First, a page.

Essay on Need of National Integration or Emotional Unity in India

Essay on Need of National Integration:

India is a vast country. It has been called a sub-continent. About 138 crore people live in it. They differ widely in their religions, castes, languages, dress, food habits, manners etc. The problem is how to unite these different people into a single whole. In other words, it means how to bring about national integration and emotional unity.

A glance at the history of India shows that internal differences and quarrels have been her worst enemy. Separatist tendencies have always resulted in her fall. This will explain why India remained a slave under one conqueror after another for so many centuries.

No doubt, under British rule the use of one common language, English and the introduction of swift means of communication did much to bring all the Indian closer together. But this unity today is threatened by Communalism, Casteism, Regionalism and Linguism. People are liable to think of themselves as so many Hindus, Muslims, Sikhs, Bengalis, Kashmiris, etc. but not so many Indians. Communalism is the greatest threat to the security of the country. It is high time that communal bodies should be banned. Linguism is another threat. The North of the country is broadly speaking, pro-Hindi while the South is in favour of retaining English as the official language of the country. The language controversy has been creating very serious problems and generating enough heat and violence and bad blood among the people.

Regionalism too has given a setback to national unity. Provincial loyalties take precedence over the national. Some time back there was a movement by DMK that the South should be separate from the North. The demand of the Nagas for a separate state has already been accepted. Punjab was divided into Haryana and Punjab Suba. Now the extremists among the Sikhs demand Khalistan, their homeland. A number of regional parties have raised their ugly heads and demanded more powers for the various states. In addition to the above, communalism is another poisonous serpent. Communal riots are a daily occurrence. The Hindus and the Muslims and now the Sikhs fight like bitter enemies. All these tendencies are a serious threat to the unity and integrity of the country.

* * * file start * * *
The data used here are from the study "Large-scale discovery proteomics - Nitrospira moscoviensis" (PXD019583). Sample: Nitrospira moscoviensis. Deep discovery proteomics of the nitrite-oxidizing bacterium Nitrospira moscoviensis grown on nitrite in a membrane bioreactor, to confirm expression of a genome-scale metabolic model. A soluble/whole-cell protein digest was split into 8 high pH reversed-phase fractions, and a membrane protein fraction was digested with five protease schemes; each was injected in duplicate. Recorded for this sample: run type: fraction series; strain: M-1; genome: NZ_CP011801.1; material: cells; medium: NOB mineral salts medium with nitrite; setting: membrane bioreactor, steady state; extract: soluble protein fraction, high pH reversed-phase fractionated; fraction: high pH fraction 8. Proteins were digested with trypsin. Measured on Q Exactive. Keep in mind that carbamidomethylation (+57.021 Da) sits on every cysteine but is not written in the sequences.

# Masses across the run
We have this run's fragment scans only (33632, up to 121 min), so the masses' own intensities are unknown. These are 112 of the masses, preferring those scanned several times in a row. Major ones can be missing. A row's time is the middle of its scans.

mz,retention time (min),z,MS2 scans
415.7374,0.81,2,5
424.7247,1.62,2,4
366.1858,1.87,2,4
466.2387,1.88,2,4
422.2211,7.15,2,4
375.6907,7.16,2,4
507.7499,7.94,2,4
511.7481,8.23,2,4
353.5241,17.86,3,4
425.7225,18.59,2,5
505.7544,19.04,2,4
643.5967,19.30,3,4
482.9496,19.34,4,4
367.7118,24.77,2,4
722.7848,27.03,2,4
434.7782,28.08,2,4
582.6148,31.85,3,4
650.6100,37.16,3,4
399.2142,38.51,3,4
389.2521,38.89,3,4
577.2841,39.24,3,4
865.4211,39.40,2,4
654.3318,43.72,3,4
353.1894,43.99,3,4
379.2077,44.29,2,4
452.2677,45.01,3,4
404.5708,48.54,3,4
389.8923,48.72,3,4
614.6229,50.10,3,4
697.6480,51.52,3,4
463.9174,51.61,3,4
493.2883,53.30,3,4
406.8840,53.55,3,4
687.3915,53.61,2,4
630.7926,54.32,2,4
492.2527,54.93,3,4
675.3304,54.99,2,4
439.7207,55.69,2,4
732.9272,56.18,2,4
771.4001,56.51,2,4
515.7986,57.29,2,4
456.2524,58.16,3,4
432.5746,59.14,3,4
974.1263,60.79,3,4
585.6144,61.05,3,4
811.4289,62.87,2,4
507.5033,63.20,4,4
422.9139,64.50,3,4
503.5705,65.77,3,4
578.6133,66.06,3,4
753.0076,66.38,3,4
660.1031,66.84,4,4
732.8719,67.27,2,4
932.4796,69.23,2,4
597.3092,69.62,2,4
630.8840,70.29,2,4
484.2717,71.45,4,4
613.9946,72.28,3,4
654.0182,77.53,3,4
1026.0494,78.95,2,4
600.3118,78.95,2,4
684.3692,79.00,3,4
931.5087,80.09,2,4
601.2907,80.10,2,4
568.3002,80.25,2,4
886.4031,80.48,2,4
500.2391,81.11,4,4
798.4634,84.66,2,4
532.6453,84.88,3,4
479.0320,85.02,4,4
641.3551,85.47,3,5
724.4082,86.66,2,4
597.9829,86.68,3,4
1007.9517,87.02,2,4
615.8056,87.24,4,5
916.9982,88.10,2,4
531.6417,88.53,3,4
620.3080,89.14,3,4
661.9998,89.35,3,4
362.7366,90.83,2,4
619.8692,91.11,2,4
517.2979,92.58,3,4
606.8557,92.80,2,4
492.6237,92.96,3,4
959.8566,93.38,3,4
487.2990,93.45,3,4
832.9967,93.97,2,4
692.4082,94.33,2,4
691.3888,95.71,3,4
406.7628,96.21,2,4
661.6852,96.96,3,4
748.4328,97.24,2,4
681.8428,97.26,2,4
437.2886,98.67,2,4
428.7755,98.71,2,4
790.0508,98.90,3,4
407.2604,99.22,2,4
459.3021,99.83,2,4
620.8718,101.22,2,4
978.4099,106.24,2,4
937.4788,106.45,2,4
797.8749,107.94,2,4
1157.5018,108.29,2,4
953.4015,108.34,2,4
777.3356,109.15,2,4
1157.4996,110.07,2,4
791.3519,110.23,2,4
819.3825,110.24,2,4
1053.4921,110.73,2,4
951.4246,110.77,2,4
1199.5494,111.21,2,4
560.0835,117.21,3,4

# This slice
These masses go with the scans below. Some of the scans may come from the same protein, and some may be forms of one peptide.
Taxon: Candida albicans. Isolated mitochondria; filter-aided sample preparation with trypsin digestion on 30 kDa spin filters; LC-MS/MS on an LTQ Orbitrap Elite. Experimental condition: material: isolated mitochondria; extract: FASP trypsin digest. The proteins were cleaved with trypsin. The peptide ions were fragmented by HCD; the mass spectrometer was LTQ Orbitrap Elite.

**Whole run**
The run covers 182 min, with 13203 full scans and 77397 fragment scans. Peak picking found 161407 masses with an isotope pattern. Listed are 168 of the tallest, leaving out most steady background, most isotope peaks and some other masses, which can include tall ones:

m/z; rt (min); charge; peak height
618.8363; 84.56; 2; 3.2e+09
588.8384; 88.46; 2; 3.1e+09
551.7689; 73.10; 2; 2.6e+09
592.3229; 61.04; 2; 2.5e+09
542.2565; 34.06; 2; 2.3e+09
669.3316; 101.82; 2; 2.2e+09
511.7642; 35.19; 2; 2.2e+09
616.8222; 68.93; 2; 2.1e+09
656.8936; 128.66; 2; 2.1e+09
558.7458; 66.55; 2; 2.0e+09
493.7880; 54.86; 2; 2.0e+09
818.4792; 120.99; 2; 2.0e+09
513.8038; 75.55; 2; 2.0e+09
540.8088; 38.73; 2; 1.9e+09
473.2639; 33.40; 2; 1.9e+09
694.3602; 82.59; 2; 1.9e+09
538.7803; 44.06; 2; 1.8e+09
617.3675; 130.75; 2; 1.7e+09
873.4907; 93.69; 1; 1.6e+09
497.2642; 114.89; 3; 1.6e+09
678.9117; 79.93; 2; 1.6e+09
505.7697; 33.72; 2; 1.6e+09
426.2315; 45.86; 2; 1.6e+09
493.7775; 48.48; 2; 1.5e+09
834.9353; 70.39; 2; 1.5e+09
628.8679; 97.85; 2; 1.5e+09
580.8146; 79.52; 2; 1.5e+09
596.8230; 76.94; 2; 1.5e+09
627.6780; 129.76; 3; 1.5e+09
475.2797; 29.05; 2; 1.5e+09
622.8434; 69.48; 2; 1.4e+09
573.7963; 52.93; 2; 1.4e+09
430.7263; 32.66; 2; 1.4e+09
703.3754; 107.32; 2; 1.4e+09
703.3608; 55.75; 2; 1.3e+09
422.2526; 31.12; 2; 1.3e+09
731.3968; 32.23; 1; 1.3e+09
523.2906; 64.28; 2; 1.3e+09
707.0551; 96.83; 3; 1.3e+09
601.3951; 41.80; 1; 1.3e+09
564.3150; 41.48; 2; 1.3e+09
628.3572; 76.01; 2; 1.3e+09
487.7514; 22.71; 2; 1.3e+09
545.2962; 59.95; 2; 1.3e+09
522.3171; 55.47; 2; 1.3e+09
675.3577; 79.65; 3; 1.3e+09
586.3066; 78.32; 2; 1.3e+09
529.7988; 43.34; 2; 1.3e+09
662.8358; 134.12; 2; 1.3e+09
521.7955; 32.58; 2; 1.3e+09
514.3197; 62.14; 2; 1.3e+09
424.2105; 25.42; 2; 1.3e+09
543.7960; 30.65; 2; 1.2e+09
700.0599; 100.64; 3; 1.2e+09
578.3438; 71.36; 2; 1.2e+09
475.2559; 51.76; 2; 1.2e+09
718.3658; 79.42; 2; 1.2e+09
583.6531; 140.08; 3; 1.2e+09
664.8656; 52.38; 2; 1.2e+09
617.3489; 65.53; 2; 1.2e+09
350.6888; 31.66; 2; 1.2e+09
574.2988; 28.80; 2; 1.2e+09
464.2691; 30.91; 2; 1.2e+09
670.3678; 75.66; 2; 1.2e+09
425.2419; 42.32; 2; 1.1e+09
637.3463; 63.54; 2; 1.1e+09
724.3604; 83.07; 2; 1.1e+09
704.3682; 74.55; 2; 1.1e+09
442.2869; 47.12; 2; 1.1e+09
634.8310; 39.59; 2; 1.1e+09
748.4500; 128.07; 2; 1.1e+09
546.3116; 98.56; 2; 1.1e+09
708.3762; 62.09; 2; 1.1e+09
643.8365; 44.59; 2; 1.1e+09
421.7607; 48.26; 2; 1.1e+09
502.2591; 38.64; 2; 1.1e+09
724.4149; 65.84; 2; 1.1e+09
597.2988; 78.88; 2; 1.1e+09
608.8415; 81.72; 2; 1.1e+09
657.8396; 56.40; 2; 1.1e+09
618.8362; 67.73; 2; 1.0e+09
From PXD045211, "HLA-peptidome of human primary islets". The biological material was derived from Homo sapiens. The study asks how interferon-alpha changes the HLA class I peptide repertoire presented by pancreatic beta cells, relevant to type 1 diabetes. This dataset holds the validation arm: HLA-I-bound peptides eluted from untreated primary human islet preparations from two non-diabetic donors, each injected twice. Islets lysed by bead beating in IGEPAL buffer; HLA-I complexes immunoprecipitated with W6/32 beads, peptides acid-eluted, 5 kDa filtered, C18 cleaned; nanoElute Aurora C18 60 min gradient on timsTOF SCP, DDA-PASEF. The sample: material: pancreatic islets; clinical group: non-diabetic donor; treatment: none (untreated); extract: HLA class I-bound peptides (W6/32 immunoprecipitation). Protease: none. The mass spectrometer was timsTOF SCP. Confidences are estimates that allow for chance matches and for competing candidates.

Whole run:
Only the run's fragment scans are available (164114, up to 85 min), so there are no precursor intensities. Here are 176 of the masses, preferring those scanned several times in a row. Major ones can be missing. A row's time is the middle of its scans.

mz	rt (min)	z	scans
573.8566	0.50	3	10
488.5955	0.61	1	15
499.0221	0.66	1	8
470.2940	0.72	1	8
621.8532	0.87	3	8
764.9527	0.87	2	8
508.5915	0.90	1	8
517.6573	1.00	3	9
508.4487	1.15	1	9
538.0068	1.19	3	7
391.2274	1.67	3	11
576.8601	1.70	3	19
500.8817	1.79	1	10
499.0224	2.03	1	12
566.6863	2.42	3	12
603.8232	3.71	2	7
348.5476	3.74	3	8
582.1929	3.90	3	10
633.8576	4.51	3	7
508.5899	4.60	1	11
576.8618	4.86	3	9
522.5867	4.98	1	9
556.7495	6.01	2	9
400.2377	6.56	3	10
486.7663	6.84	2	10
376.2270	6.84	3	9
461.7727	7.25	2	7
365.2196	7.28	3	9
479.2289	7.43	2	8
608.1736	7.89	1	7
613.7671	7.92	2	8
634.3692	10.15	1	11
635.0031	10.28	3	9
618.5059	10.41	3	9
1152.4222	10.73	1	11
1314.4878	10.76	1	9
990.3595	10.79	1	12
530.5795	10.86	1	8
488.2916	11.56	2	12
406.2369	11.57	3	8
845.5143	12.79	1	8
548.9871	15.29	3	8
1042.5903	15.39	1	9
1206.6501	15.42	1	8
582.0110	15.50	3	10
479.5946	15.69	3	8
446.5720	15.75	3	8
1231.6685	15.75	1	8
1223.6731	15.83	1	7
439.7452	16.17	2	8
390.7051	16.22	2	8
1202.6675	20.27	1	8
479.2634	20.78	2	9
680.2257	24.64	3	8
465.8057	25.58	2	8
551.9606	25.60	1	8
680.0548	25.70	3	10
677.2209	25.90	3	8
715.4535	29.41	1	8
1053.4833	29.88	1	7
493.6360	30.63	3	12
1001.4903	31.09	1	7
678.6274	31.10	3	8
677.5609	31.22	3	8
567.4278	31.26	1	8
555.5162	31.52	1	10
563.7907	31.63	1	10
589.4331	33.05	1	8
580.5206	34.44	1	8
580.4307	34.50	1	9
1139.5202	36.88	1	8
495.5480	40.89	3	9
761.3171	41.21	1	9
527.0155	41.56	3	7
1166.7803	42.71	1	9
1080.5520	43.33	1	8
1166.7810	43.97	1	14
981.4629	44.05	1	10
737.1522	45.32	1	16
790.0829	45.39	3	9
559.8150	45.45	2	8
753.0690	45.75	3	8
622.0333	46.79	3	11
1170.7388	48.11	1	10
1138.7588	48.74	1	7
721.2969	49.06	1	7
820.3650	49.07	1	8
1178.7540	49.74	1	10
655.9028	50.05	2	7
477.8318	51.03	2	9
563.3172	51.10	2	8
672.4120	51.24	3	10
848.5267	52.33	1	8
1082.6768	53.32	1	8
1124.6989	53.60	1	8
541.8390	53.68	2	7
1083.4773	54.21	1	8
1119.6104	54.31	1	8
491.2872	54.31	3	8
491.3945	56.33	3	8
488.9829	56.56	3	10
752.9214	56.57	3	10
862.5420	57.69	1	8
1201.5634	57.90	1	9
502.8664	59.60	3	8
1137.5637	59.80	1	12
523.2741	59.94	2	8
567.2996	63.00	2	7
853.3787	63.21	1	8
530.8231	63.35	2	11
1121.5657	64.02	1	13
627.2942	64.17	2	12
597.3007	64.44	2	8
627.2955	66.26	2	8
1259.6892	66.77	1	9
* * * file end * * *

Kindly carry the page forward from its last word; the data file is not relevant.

Some time back the Central Government revived the National Integration Council to go into the problem in-depth and suggest some effective and speedy remedies. It has made many useful suggestions.

First of all, we have to bring about unity in diversity and not uniformity. In fact, uniformity is neither possible nor desirable. The country as a whole has some cultural unity that needs to be strengthened. The country should be regarded as supreme and everything else should be subordinated to it. Loyalty to our country should be the keynote of our national character. Such unity the Indians did show in 1962 when China attacked us and in 1971 when Pakistan invaded us. All differences were sunk and the country rose as one man against the invaders. In the distant past, too, we had such unity under Ashoka and Akbar. But the spirit of national unity and oneness generated in times of stress and strain did not last long. What is needed is national unity on some sold and permanent basis.

The National Integration is the crying need of the hour. Every effort should be made to create emotional unity among all the people of India. Vigorous propaganda should be done through the press and the platform, the radio, the television, the cinema etc., to educate people that the whole of India is one and its culture is basically one and their differences are simply superficial.

Again, the mentality of the young should be changed at an early stage in schools and colleges. Textbooks should be suitably revised. The books on History, Geography and Social Studies should be written and taught from the national, and not the narrow, regional point of view.

The bi-lingual formula should be enforced. The people of the North must study at least one language of the South. Similarly, the people of the South must learn one language, particularly Hindi of the North. Free exchanges of student groups and cultural missions are also very important. Long-distance tours from one part of the country to another world also go a long way in bringing about national unity. Steps should be taken to appoint teachers on the basis of merit and not on the consideration of their religion, caste or region.

In the end, it may be said that the press should not be allowed to write from the narrow party, regional or communal point of view. The interests of the nation as a whole should not be ignored. All communal forces, regional tendencies anti-national and anti-social elements should be suppressed with a heavy hand. The formation of national parties should be discouraged because they weaken the centre and lead to separatist tendencies. In short, the spirit of national unity should be created by all possible means.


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